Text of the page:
Location and Climate

Costa Rica is located in Central America, in the middle of the Americas

Bordered by Nicaragua to the north and Panama to the south. The deep blue Pacific Ocean lines the west coast, while the crystal clear Caribbean Sea flanks the east coast. Because of its tropical location near the equator, you can enjoy a great climate all year long in most parts of the country. Costa Rica is crossed by mountain ranges from northwest to southeast and this formation acts as a meteorological divide, creating distinct Pacific and Caribbean climates.

Why can you come to Costa Rica all year round? The reason is because the two different climate zones behave in exactly opposite ways. For example, the driest months on the Pacific Coast are from December to April, with the rainy season generally from May to November. On the Caribbean side of the country, which stays green from consistent rainfall, you can enjoy a respite “summer season” in September and October. The rainier months, fittingly called “green season”, experience a lower occupancy rate for lodging, which usually means lower prices. Rains tend to come in the afternoons and evenings, so you still have plenty of sunshine to enjoy attractions, and the best part is the landscape everywhere is beautifully green!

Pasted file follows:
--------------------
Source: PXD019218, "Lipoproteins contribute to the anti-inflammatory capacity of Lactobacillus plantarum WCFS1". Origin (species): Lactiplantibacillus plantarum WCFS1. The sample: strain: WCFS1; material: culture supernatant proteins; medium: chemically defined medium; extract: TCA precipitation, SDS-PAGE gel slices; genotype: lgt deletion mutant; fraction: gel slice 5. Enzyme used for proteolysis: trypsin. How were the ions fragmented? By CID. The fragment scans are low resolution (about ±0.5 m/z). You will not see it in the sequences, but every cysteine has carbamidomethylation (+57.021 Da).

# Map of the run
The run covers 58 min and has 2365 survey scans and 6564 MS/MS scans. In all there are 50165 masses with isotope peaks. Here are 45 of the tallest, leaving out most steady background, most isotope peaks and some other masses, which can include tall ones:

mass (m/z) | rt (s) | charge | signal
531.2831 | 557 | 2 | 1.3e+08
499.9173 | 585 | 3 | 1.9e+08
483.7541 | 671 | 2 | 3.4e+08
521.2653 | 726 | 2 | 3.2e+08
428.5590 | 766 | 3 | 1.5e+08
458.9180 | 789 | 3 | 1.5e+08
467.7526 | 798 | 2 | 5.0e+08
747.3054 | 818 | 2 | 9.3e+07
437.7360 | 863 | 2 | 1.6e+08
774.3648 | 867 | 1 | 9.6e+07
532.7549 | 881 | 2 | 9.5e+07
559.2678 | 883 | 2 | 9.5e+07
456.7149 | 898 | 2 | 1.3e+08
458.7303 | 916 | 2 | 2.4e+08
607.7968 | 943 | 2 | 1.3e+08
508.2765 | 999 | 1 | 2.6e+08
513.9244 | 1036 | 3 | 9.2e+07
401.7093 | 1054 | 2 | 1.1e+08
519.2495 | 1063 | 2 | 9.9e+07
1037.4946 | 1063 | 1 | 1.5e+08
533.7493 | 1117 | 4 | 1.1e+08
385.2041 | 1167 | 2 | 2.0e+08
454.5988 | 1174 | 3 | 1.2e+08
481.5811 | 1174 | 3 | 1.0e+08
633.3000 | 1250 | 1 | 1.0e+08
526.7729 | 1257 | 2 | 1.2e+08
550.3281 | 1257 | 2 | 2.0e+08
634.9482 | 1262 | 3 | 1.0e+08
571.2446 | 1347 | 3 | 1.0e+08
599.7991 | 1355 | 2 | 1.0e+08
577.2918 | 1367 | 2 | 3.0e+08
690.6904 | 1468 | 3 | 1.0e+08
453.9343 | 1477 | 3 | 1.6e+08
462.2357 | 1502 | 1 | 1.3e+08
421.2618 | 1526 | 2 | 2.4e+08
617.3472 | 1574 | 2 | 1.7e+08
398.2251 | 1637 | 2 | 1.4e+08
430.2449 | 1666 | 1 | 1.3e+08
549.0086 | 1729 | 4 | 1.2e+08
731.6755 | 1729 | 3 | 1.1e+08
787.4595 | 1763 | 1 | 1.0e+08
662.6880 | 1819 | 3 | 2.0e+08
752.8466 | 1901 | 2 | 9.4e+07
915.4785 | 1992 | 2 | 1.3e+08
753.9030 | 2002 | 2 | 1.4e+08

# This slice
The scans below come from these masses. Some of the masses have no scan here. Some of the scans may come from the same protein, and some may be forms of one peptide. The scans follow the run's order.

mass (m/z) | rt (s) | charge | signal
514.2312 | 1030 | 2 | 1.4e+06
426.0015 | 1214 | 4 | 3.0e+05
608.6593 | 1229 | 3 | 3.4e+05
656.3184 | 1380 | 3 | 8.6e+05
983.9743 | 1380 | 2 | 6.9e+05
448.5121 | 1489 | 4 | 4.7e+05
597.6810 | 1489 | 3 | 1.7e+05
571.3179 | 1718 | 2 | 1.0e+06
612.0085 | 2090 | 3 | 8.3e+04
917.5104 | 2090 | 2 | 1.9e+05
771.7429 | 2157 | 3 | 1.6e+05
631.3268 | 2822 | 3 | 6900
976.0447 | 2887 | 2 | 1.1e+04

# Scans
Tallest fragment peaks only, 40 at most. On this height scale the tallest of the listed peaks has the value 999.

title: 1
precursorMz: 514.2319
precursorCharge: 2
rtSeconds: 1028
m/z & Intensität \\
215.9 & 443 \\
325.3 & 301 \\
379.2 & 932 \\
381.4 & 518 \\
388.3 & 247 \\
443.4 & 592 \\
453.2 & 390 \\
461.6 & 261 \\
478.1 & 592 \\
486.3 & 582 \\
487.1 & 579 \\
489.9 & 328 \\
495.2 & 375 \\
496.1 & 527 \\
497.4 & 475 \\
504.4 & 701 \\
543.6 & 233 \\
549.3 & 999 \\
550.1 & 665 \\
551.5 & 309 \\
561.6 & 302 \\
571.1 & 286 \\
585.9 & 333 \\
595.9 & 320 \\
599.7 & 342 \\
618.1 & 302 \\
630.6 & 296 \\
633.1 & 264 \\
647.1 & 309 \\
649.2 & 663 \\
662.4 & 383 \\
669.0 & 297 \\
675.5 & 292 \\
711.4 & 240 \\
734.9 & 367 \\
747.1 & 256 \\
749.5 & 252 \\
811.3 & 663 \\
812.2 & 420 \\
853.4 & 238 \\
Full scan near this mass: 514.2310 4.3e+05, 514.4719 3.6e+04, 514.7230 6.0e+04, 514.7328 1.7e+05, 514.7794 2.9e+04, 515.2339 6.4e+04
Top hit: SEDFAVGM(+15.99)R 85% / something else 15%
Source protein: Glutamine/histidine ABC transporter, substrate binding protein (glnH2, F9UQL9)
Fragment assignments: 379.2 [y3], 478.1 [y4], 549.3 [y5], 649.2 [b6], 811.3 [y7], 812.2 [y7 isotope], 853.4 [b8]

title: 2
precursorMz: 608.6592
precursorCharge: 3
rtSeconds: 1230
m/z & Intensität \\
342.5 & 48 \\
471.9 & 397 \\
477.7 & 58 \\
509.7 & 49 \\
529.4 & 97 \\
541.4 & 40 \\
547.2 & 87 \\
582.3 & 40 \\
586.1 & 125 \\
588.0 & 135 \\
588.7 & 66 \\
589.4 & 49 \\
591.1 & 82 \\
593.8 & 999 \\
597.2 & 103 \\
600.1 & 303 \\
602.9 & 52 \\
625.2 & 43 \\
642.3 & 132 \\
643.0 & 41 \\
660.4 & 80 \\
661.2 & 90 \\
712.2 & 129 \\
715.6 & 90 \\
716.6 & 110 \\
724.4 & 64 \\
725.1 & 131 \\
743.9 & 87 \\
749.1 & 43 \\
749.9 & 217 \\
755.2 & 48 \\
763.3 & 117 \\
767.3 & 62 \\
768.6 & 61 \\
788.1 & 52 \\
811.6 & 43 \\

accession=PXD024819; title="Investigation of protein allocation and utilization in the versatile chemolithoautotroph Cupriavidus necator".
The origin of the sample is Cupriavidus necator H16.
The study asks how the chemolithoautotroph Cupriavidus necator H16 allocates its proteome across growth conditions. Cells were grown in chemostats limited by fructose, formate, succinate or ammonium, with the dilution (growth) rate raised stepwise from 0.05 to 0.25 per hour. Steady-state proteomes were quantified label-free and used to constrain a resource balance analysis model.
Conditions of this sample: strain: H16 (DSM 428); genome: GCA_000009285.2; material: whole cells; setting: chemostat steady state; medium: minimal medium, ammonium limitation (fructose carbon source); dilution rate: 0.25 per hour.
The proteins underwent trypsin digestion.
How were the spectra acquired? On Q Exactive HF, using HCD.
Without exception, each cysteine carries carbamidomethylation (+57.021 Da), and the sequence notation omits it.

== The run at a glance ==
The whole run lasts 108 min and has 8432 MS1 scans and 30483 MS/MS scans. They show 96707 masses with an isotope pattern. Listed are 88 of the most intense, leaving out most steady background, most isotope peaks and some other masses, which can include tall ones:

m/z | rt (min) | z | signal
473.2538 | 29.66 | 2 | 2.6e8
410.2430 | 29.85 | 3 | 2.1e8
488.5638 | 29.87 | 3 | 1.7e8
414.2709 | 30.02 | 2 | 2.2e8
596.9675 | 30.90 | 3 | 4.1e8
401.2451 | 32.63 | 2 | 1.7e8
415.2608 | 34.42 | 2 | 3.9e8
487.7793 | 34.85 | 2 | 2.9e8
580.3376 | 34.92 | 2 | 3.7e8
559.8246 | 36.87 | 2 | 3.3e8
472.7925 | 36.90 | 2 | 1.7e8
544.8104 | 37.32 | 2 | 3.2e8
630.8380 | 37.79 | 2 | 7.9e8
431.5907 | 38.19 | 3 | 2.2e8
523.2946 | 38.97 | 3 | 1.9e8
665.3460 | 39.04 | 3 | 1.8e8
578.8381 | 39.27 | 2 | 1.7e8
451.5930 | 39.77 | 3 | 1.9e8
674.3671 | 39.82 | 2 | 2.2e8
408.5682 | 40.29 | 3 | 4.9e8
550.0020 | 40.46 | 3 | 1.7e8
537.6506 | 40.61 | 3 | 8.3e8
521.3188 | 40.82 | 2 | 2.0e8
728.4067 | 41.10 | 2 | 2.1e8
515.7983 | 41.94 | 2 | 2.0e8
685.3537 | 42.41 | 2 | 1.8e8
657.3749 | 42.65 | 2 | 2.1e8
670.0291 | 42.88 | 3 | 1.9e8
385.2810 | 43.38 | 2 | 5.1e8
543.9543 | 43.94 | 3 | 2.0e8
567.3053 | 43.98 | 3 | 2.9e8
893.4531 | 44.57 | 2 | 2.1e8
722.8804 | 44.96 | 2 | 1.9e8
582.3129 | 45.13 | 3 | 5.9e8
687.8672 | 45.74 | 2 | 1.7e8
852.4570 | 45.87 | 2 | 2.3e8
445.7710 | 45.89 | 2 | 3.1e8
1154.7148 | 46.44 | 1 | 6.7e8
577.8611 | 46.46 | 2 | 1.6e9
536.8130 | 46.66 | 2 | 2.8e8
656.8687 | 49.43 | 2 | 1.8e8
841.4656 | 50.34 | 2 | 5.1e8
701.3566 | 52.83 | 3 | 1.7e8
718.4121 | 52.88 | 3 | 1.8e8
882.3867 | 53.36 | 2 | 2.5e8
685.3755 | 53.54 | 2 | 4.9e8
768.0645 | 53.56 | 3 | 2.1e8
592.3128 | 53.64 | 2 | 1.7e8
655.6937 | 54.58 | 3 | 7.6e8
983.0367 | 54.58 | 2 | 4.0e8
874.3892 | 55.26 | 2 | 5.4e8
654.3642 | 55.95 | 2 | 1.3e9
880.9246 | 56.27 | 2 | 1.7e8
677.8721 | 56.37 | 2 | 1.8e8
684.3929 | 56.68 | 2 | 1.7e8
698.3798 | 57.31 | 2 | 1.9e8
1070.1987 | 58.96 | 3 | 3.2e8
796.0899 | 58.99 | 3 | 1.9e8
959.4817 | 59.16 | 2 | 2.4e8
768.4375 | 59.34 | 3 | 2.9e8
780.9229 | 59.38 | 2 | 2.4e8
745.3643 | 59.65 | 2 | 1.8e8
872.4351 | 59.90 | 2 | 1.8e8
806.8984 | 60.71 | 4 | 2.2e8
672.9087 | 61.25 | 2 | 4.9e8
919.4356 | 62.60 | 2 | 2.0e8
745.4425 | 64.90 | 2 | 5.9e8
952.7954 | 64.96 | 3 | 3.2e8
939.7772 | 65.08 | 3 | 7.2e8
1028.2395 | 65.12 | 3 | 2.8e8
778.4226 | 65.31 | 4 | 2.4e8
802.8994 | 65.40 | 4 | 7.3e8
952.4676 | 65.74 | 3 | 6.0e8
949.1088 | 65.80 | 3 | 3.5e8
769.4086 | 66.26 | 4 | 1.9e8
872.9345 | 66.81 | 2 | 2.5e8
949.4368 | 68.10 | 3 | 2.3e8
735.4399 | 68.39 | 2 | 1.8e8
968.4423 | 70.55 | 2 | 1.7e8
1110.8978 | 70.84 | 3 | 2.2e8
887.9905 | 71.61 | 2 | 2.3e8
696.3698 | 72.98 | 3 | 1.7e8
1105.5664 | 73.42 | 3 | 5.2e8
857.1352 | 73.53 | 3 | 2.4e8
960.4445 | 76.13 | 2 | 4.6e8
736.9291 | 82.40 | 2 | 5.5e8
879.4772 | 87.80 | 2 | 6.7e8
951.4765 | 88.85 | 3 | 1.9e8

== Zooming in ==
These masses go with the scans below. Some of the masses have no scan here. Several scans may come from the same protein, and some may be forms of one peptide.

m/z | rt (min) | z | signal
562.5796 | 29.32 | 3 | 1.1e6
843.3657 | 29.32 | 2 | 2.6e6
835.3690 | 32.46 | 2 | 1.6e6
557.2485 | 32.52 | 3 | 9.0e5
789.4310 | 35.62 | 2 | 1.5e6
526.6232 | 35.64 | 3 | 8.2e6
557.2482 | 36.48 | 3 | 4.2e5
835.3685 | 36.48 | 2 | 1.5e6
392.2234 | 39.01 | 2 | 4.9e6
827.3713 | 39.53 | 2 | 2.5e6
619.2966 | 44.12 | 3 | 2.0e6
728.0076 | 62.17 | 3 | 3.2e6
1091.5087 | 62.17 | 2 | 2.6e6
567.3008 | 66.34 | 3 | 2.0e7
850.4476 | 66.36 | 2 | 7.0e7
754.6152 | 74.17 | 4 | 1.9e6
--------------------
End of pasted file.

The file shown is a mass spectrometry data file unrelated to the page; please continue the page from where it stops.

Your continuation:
Air Flight Connections

Juan Santamaría Airport, San José

2 International Airports

Because of its strategic location in the middle of the Americas, Costa Rica has excellent flight connections. From Panama and USA hubs, you can easily find flights to Costa Rica from most everywhere. The country has two international airports – the San Jose international airport (SJO) in the center of the country, and the Liberia international airport (LIR) in the north Pacific region of Guanacaste.

Costa Rica also is well connected with Europe, since several European airlines offer direct flights from Madrid, Switzerland, France, Amsterdam, Frankfurt, Munich and London, giving you the ability to fly much more comfortably.

About Costa Rica


Costa Rica occupies an area of 51,100 km2 (19,730 sq. mi.), making it about the size of Denmark. The country might occupy only 0.03 percent of the Earth’s surface, but it contains almost 6 percent of the world’s biodiversity. It is recognized for having one of the largest protected areas in the world – 25.6 percent of Costa Rica’s territory is preserved by land and marine national parks, biological reserves, and other wilderness areas.
Its biodiversity is extraordinary, both in species and ecosystems. This is because the country’s geographical position has served as a bridge for countless species of animals and plants for thousands of years.